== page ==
In October 2020, a British woman was diagnosed with breast cancer; at the time, she was 27 years old. She even heard from doctors that she was “too young” to have the disease.
In mid-September 2020, Melissa Fisher felt a golf ball-sized lump in her right breast while showering and immediately contacted a GP.
Even without any apparent concern during the consultation, the professional attended to her and referred her for an ultrasound and biopsy at Queen Alexandra Hospital in Portsmouth. However, the doctor stated that it was “definitely not cancer” and claimed she shouldn’t worry.
“He practically told me, ‘You don’t have to worry about cancer, you’re too young, we just need to check to be on the safe side,'” Fisher told the Mail Online news portal.
However, in October of that year, tests confirmed that she had invasive ductal carcinoma – in the milk duct – at an early stage, grade 3, considered the most aggressive, and positive for HER2+ (a protein that stimulates cancer to grow faster). ).
“I remember bursting into tears. I think the first thing that came out of my mouth was, ‘I’m going to die, my daughter is going to grow up without a mother’. I wasn’t expecting the news I got because everyone kept telling me: ‘Oh, you’re going to be fine, you’re young,'” Melissa said.
For her, doctors should not be authorized to say whether or not a person has cancer without having the diagnosis in hand, as it is sensitive information that emotionally affects patients.
“One of the things that really frustrates me is that people say we are too young, we don’t need to be alarmed, but in reality cancer can strike anyone at any age,” he warned.
Despite everything, Melissa considers that she was lucky to have been seen so quickly by her doctor and for him to have supported the tests, as this prevented the tumor from becoming intractable.
In November, the young woman had a mastectomy to remove the tumor and a sentinel lymph node biopsy — the first to receive lymphatic drainage from breast cancer — to check that the disease had not spread to her lymph nodes.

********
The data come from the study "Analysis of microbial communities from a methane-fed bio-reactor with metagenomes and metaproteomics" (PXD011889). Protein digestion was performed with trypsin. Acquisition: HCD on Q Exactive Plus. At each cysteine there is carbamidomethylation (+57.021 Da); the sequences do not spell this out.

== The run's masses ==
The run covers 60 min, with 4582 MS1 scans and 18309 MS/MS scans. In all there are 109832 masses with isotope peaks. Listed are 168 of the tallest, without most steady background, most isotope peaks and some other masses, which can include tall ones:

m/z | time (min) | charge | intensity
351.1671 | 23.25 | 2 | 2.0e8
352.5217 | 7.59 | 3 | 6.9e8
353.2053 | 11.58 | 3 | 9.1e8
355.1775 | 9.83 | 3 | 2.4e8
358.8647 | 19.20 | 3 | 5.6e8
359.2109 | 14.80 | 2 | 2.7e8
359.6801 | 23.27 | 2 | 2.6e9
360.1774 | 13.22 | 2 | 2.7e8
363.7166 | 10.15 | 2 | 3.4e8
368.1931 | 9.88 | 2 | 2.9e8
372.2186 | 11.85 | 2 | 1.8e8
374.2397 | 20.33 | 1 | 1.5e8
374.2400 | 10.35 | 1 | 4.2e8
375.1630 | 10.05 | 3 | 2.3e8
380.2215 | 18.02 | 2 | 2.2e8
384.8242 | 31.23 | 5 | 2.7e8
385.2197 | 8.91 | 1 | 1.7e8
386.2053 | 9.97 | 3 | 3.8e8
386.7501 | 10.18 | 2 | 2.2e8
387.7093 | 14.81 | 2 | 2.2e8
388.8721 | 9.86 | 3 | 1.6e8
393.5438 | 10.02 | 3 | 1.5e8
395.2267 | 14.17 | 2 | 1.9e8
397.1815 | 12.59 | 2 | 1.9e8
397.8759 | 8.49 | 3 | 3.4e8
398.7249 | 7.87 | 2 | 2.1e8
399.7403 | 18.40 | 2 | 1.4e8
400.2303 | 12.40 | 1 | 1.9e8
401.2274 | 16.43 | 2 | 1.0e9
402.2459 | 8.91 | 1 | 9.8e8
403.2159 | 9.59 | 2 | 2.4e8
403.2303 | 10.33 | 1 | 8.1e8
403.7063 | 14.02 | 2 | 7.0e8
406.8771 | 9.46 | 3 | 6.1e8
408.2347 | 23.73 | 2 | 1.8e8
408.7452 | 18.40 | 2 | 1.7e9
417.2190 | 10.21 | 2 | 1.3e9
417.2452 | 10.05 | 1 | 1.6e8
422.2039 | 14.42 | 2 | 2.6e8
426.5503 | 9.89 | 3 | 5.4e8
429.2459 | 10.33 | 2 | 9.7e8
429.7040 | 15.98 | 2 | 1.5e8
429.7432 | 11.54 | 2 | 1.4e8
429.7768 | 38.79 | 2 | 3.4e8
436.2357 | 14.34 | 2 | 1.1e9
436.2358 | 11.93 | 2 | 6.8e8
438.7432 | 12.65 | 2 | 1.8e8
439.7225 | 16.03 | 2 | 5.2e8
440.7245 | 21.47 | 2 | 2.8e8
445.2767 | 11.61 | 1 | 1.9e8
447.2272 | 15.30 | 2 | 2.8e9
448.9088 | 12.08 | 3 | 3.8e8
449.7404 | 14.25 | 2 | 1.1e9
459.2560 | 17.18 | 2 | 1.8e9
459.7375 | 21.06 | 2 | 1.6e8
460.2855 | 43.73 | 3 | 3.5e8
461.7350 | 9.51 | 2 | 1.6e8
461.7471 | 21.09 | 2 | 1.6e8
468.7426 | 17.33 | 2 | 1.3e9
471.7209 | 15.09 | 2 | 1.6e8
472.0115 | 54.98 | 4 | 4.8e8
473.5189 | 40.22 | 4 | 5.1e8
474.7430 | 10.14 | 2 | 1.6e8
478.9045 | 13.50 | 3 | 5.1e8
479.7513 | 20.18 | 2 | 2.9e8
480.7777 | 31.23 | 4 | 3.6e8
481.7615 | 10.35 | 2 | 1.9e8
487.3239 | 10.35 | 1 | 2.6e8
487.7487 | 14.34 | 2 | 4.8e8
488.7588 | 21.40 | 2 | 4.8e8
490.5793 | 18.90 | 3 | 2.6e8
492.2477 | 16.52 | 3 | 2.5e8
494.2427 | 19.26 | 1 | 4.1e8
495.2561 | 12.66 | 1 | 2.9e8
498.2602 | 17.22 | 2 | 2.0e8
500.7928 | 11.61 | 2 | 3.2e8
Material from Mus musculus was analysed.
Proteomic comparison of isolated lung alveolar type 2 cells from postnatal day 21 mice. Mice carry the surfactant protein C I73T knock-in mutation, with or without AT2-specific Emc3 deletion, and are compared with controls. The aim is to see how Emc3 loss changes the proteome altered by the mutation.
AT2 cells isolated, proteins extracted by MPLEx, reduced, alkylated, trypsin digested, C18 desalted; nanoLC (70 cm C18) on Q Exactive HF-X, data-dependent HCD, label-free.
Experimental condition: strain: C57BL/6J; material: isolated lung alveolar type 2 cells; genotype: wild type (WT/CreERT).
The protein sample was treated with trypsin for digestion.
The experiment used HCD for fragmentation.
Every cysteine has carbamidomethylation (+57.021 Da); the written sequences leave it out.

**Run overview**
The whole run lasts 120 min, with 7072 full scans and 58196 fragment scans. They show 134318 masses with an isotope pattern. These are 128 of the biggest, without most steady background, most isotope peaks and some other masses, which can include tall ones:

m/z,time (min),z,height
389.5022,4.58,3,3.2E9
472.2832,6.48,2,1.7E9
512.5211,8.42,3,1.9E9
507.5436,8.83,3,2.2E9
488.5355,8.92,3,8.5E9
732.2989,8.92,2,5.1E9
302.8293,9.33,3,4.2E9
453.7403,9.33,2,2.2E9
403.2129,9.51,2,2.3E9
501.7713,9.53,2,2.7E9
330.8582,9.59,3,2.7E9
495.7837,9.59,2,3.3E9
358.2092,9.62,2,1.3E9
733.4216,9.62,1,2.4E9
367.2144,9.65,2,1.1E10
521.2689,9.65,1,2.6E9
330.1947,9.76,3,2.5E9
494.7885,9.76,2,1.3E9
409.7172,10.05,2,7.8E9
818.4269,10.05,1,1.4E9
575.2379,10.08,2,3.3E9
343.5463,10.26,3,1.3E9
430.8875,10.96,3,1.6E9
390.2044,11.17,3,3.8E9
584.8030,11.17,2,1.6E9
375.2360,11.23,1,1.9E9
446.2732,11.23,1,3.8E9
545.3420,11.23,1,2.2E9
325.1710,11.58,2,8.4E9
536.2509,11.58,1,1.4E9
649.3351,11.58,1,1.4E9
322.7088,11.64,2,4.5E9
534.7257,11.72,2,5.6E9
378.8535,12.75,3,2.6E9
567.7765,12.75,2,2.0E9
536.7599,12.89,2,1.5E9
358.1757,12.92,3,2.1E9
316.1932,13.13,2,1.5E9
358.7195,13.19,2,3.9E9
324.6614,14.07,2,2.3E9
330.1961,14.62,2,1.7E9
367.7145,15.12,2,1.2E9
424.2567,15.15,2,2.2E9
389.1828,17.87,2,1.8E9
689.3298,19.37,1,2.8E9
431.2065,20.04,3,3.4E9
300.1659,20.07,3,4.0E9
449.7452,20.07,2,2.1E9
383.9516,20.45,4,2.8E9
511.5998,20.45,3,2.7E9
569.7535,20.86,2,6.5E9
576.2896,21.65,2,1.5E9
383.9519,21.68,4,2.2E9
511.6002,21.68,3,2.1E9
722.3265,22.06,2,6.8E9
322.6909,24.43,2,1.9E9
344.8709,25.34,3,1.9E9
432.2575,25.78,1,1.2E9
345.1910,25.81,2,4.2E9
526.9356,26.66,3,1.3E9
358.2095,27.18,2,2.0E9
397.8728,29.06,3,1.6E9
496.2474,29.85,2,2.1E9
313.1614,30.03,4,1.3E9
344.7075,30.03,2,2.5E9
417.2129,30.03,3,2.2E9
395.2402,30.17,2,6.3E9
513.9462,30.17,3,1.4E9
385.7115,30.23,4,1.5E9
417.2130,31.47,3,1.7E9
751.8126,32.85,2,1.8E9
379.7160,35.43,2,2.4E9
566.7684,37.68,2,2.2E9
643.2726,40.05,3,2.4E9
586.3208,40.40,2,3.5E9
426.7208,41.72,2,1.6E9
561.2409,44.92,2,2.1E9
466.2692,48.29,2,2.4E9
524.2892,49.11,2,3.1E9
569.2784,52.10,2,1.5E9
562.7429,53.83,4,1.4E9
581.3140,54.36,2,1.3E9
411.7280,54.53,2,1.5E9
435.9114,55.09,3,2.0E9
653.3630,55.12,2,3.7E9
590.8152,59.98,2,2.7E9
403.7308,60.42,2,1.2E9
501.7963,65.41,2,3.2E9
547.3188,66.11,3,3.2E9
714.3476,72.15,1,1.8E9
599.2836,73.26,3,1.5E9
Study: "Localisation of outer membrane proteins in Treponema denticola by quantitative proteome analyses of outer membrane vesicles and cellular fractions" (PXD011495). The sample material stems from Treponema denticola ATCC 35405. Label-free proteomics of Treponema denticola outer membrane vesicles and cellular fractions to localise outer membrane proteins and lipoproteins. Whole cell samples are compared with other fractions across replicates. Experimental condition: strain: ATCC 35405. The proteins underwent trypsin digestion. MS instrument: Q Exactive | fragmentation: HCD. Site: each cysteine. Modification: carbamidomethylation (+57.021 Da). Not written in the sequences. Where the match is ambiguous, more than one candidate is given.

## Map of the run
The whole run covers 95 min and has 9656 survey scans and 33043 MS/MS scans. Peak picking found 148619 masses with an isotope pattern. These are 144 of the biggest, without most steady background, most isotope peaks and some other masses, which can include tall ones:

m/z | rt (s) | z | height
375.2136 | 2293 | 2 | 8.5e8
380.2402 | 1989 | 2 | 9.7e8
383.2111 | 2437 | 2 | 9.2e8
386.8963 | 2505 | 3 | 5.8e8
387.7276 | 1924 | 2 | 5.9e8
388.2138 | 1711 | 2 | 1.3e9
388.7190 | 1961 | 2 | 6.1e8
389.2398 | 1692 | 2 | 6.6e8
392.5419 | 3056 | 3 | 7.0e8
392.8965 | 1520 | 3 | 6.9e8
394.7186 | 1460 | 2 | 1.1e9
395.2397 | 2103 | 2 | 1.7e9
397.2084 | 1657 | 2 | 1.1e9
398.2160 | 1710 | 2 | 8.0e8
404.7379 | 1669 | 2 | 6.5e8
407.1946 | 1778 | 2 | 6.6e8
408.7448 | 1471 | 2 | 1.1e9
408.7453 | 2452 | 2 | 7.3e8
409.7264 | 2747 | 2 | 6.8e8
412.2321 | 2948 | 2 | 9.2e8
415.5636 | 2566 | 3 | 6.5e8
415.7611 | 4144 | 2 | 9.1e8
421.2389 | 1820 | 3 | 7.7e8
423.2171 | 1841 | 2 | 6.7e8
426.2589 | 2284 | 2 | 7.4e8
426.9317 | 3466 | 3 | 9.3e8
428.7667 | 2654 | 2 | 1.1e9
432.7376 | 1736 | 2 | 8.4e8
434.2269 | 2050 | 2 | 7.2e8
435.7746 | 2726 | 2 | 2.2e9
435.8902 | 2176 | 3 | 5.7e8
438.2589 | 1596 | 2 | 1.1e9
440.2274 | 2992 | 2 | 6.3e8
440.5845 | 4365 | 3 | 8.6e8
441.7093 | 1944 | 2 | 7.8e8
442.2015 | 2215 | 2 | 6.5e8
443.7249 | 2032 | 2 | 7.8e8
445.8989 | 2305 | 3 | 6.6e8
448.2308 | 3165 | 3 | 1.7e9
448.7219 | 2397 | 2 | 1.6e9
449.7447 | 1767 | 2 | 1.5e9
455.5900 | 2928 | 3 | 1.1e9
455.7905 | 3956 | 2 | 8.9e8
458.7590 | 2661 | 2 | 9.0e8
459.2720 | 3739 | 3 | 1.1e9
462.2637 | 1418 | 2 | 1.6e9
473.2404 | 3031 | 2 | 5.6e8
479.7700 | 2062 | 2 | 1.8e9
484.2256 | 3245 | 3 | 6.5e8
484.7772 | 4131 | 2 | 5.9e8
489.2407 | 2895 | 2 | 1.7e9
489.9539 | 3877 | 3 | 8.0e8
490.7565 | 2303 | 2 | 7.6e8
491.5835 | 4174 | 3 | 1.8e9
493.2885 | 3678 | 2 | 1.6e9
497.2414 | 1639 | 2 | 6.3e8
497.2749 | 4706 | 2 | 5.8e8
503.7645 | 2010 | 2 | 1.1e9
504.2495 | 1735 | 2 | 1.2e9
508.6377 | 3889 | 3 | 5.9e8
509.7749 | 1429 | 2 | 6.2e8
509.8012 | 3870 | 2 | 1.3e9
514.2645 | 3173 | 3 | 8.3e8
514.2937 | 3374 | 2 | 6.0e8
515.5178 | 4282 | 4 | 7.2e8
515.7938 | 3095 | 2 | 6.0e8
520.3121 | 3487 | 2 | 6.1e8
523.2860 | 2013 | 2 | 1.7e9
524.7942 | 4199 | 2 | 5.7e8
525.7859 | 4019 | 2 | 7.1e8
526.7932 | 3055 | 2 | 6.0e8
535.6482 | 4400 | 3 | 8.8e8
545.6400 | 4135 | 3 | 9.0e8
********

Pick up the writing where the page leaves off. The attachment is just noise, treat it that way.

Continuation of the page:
Before starting chemotherapy, Melissa underwent a procedure to preserve fertility, which consists of reserving a certain number of eggs, as cancer treatment could compromise them.
At the end of December, the young woman began chemotherapy. In April 2021, she completed the six sessions planned for the treatment and, soon after, underwent two weeks of radiotherapy, in addition to continuing with the injection against the HER2 protein until August of the same year.
In the face of all the procedures performed, Melissa does not forget the internal challenges she had to deal with after the surprise of the diagnosis.
“I had the worst anxiety when I was undergoing treatment. I couldn’t leave the house or even take my daughter to the park by myself. I felt scared and anxious and too sick to do anything,” Fisher reported.
The young woman’s self-esteem was also weakened during the treatment, as “losing my hair was one of the hardest parts for me. It was my crown, my favorite part of me, and I know it sounds stupid, but obviously losing it is like losing it. identity completely”.
Today, Fisher has monthly breast exams and uses Instagram to remind her family and friends to do the same, especially if doctors don’t take early symptoms seriously.
“Now I’m passionate about trying to spread awareness, especially to young women, because there are so many who are deceived — whether it’s breast cancer or any kind of tumor,” says Melissa.
The first step towards a new life was to marry then-boyfriend Ashley, 29, shortly after the remission of the disease. “I got married after treatment to show you can live life again and be happy.”
In response to the British’s allegations, the spokesman responsible for health facilities in the Portsmouth region, belonging to the National Health Services of England and Wales, gave the opinion of the institution.
“While we cannot comment on individual patient cases, we can assure people that when patients are referred to our hospital with symptoms of breast cancer, they are investigated thoroughly to establish a diagnosis.”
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